Mr. Bates (rising to leave): Is there also to be a procession? (Laughter.)
Mr. Horrell explained about the match.
The Chairman said he was sure that as many as could get there would do so.
The Postmaster-General wrote in reply to a letter from the Clerk requesting that increased postal facilities be arranged in the town, and stated that arrangements would be made to provide a sub-post office in the Newton-road district provided that a candidate and premises both suitable were available. It was regretted that the reopening of the High-street South office could not be considered justifiable.
The Chairman said it was almost certain that the action of the Council had had a good effect. The 8 p.m. outward mail was a great convenience to the people of the town.
Mr. W. F. Corby, C.C., Clerk to the Raunds Urban District Council, wrote as follows: “Dear Sir, - The Raunds Urban District Council has had before them the fact that various works of railway extension are being carried out in the country at the request of the Government, as one means of relieving the present serious unemployment that exists. Such being the case, it has occurred to the members of this Council that the present would be a most opportune time to urge that the Midland Railway Company should extend their branch line from Wellingborough to Higham Ferrers on to Raunds. It will be remembered that when the company obtained powers to construct this branch line they were authorised to continue the same to Raunds, but failed to exercise their powers any further than the borough of Higham Ferrers. My Council have again brought the matter to the notice of the Ministry of Transport and the railway company, but so far without any apparent prospect of success. It is felt that the extension of this branch line is a matter of interest to the surrounding neighbourhood, and I am instructed to ask that you will be good enough to bring the matter before your Council, with a view to their giving support to the application of this Council and urging that the authorities concerned should give the matter further consideration with a view to the continuance of the branch line to the extent to which they were enabled under their original powers.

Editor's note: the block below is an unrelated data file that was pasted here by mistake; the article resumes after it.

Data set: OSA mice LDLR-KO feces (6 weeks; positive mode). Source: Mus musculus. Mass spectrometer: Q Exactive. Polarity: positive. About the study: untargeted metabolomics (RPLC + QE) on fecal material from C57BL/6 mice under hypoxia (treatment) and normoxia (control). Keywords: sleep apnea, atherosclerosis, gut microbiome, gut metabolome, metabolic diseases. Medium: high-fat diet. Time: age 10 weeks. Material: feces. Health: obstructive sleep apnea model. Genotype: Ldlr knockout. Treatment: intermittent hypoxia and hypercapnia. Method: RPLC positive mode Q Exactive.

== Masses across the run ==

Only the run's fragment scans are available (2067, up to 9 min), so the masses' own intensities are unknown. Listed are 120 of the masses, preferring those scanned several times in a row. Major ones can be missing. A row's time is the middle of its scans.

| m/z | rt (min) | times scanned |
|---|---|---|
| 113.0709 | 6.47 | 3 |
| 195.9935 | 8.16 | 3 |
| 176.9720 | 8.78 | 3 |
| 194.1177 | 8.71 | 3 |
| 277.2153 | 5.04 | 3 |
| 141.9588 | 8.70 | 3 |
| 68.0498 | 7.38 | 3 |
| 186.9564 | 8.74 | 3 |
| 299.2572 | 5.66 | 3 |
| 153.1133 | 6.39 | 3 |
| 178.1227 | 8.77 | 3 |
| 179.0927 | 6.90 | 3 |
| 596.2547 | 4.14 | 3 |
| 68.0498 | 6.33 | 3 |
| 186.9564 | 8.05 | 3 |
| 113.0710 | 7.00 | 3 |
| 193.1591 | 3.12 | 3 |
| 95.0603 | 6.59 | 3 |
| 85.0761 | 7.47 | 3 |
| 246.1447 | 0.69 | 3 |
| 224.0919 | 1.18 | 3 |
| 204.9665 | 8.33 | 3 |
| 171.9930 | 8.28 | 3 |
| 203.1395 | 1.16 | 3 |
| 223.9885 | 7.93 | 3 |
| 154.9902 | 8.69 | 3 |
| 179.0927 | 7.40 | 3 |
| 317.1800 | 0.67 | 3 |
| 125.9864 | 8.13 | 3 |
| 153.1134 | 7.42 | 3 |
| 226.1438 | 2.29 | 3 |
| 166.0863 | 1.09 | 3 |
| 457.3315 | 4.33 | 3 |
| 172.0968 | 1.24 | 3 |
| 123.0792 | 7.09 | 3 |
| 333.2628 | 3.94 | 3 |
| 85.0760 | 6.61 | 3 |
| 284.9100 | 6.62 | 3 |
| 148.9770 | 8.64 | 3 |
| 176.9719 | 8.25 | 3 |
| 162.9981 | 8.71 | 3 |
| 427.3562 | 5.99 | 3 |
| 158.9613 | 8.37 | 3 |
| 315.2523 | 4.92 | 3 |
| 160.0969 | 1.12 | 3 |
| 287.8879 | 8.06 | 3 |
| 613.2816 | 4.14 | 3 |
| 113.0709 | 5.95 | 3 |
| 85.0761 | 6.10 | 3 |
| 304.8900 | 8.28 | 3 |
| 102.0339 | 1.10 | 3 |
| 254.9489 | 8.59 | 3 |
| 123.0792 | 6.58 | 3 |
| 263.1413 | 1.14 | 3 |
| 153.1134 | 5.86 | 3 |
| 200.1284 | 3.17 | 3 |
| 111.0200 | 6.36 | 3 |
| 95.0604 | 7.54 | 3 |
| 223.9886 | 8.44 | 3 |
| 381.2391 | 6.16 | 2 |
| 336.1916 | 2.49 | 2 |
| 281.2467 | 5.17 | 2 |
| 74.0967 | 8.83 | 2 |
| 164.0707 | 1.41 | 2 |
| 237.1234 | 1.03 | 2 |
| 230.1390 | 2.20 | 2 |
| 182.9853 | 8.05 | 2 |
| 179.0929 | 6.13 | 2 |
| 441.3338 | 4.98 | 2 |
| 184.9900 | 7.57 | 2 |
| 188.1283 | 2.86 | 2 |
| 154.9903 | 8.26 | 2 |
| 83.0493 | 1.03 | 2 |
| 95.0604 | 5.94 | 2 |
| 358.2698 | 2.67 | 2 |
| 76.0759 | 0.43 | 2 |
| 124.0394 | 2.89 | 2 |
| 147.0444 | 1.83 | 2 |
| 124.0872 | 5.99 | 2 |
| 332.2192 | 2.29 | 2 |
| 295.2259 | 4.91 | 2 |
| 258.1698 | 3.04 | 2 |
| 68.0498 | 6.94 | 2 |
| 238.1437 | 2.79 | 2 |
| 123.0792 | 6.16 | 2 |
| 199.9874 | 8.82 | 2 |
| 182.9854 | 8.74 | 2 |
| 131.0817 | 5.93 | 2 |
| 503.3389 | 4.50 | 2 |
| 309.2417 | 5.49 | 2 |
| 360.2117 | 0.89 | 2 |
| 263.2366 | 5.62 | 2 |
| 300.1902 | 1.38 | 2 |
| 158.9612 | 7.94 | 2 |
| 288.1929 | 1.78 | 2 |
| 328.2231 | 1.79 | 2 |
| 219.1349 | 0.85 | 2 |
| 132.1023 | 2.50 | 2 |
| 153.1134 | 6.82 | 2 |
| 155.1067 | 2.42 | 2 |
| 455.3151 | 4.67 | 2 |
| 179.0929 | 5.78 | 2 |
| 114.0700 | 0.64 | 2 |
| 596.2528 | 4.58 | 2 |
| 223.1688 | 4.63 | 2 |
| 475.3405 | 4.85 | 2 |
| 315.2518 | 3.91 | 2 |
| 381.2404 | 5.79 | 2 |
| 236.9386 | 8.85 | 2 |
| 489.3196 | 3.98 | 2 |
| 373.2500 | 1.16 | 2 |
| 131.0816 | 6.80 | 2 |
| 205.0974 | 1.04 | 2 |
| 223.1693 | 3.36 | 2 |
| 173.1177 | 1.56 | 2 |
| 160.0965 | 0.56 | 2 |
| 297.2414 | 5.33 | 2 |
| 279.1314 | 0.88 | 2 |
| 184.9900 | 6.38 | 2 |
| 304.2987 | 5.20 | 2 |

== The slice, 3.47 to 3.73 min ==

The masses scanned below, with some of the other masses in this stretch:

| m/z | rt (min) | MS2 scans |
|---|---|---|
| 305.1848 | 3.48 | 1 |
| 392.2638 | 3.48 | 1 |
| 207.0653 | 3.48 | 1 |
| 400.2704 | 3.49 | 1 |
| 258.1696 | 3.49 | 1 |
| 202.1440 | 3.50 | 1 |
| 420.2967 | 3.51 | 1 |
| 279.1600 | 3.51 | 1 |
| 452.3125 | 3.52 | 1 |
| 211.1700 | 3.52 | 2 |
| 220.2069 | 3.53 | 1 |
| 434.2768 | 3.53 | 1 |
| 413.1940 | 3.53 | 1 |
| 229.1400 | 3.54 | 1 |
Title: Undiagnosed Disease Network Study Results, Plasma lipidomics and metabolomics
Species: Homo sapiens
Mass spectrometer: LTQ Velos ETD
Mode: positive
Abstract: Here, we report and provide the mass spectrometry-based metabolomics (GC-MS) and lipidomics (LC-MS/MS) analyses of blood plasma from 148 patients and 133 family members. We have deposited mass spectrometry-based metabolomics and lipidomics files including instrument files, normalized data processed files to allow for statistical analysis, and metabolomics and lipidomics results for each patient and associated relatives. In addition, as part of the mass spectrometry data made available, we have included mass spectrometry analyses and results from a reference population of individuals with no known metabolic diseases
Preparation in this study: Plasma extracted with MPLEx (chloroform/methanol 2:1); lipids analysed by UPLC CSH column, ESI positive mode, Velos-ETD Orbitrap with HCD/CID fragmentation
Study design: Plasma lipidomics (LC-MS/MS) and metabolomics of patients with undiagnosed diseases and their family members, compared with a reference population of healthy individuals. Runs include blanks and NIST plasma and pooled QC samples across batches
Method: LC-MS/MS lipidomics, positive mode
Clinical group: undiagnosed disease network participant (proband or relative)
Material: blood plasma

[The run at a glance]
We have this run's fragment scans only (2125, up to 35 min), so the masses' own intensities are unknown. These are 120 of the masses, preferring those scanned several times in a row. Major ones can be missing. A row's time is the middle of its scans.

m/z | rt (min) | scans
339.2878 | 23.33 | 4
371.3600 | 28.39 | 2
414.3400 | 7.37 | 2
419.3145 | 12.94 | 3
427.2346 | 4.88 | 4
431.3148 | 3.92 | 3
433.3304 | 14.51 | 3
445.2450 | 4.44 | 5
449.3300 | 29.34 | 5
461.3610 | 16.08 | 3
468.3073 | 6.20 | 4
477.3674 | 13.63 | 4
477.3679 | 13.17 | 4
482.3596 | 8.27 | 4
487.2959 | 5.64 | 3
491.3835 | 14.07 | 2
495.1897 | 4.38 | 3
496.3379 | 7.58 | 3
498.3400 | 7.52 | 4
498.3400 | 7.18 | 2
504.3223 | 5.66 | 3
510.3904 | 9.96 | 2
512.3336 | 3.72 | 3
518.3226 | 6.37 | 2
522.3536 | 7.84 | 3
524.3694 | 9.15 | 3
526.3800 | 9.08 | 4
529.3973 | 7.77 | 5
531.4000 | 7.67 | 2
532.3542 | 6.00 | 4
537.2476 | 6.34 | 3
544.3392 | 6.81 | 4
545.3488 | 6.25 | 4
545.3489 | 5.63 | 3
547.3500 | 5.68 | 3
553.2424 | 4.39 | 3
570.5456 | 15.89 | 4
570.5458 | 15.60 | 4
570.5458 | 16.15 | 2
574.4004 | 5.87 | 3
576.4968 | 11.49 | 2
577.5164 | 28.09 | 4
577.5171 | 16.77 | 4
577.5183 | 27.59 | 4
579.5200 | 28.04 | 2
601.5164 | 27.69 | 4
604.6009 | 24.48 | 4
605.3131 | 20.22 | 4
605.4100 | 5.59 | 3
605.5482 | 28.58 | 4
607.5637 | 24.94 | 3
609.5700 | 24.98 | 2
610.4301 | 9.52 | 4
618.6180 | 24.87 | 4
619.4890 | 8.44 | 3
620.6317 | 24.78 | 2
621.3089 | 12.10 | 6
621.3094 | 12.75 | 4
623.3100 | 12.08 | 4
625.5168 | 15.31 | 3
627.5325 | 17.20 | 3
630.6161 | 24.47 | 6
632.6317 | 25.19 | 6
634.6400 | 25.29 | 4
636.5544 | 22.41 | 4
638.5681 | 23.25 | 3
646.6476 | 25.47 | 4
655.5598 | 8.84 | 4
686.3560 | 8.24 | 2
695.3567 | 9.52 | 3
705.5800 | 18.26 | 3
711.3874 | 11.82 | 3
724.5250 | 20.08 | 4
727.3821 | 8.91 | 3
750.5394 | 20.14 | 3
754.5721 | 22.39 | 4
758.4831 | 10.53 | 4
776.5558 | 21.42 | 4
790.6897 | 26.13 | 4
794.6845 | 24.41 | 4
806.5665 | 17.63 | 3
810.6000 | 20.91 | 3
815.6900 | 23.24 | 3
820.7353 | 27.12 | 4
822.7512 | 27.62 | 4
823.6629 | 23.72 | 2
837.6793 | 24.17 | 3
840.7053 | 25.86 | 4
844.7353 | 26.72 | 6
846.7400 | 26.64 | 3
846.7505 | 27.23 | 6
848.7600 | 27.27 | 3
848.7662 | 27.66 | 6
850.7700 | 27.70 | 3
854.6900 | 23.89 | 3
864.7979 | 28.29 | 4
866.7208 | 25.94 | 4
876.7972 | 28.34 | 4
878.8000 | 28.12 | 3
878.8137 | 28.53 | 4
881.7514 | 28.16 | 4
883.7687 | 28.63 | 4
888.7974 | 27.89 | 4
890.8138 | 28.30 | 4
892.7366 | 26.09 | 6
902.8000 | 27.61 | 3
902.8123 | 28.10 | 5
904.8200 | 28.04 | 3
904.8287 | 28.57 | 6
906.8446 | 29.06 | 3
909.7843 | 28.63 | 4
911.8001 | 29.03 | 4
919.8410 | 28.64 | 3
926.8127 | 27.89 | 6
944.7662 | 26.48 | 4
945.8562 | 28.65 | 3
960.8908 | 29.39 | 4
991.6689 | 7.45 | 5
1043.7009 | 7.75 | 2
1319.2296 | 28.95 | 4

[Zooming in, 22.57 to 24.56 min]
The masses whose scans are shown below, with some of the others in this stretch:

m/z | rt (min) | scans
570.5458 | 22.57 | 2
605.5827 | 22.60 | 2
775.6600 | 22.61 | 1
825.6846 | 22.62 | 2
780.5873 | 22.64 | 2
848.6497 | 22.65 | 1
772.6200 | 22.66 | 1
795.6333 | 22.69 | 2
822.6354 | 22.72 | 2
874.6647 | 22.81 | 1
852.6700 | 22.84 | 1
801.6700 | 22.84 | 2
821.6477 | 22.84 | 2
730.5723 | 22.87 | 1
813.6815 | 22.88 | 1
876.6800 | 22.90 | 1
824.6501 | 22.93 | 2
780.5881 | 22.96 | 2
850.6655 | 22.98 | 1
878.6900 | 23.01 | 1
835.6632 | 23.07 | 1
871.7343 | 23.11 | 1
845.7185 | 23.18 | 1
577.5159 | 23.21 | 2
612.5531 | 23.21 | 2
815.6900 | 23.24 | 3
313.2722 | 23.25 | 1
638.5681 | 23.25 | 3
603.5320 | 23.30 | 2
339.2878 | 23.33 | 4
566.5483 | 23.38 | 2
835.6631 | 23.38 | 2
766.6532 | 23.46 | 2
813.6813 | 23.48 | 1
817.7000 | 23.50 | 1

Mr. Swindall said that all who had the interests of the town of Rushden at heart would wish the scheme to be carried out.
Mr. Horrell moved, and Mr. Wilmott seconded, that the Council approve the scheme and that copies of the resolution be sent to the necessary authorities.
This was carried.
RUSHDEN’S DARK STREETS
Mr. Hornsby called attention to the street lighting, and said that about 15 months ago, when the matter was before the Council, he understood that additional lamps were to be used for the present season. There were still a number of streets that were very dark. He suggested that the Lighting Committee consider the matter. He was sure it would be appreciated by the inhabitants. Could they not have all the lamps used now? He knew there was the expense to consider.
Mr. Wilmott said that the committee had unanimously decided to have all the lamps in the main roads into the town in use and to leave others for the time being. It might cost £500 to fit new lamp heads and standards where necessary. If the Council would give the committee instructions, they would try to get that done for another winter. They had no lamp-heads in stock at present.
The Chairman said it was too late to do anything for the present season.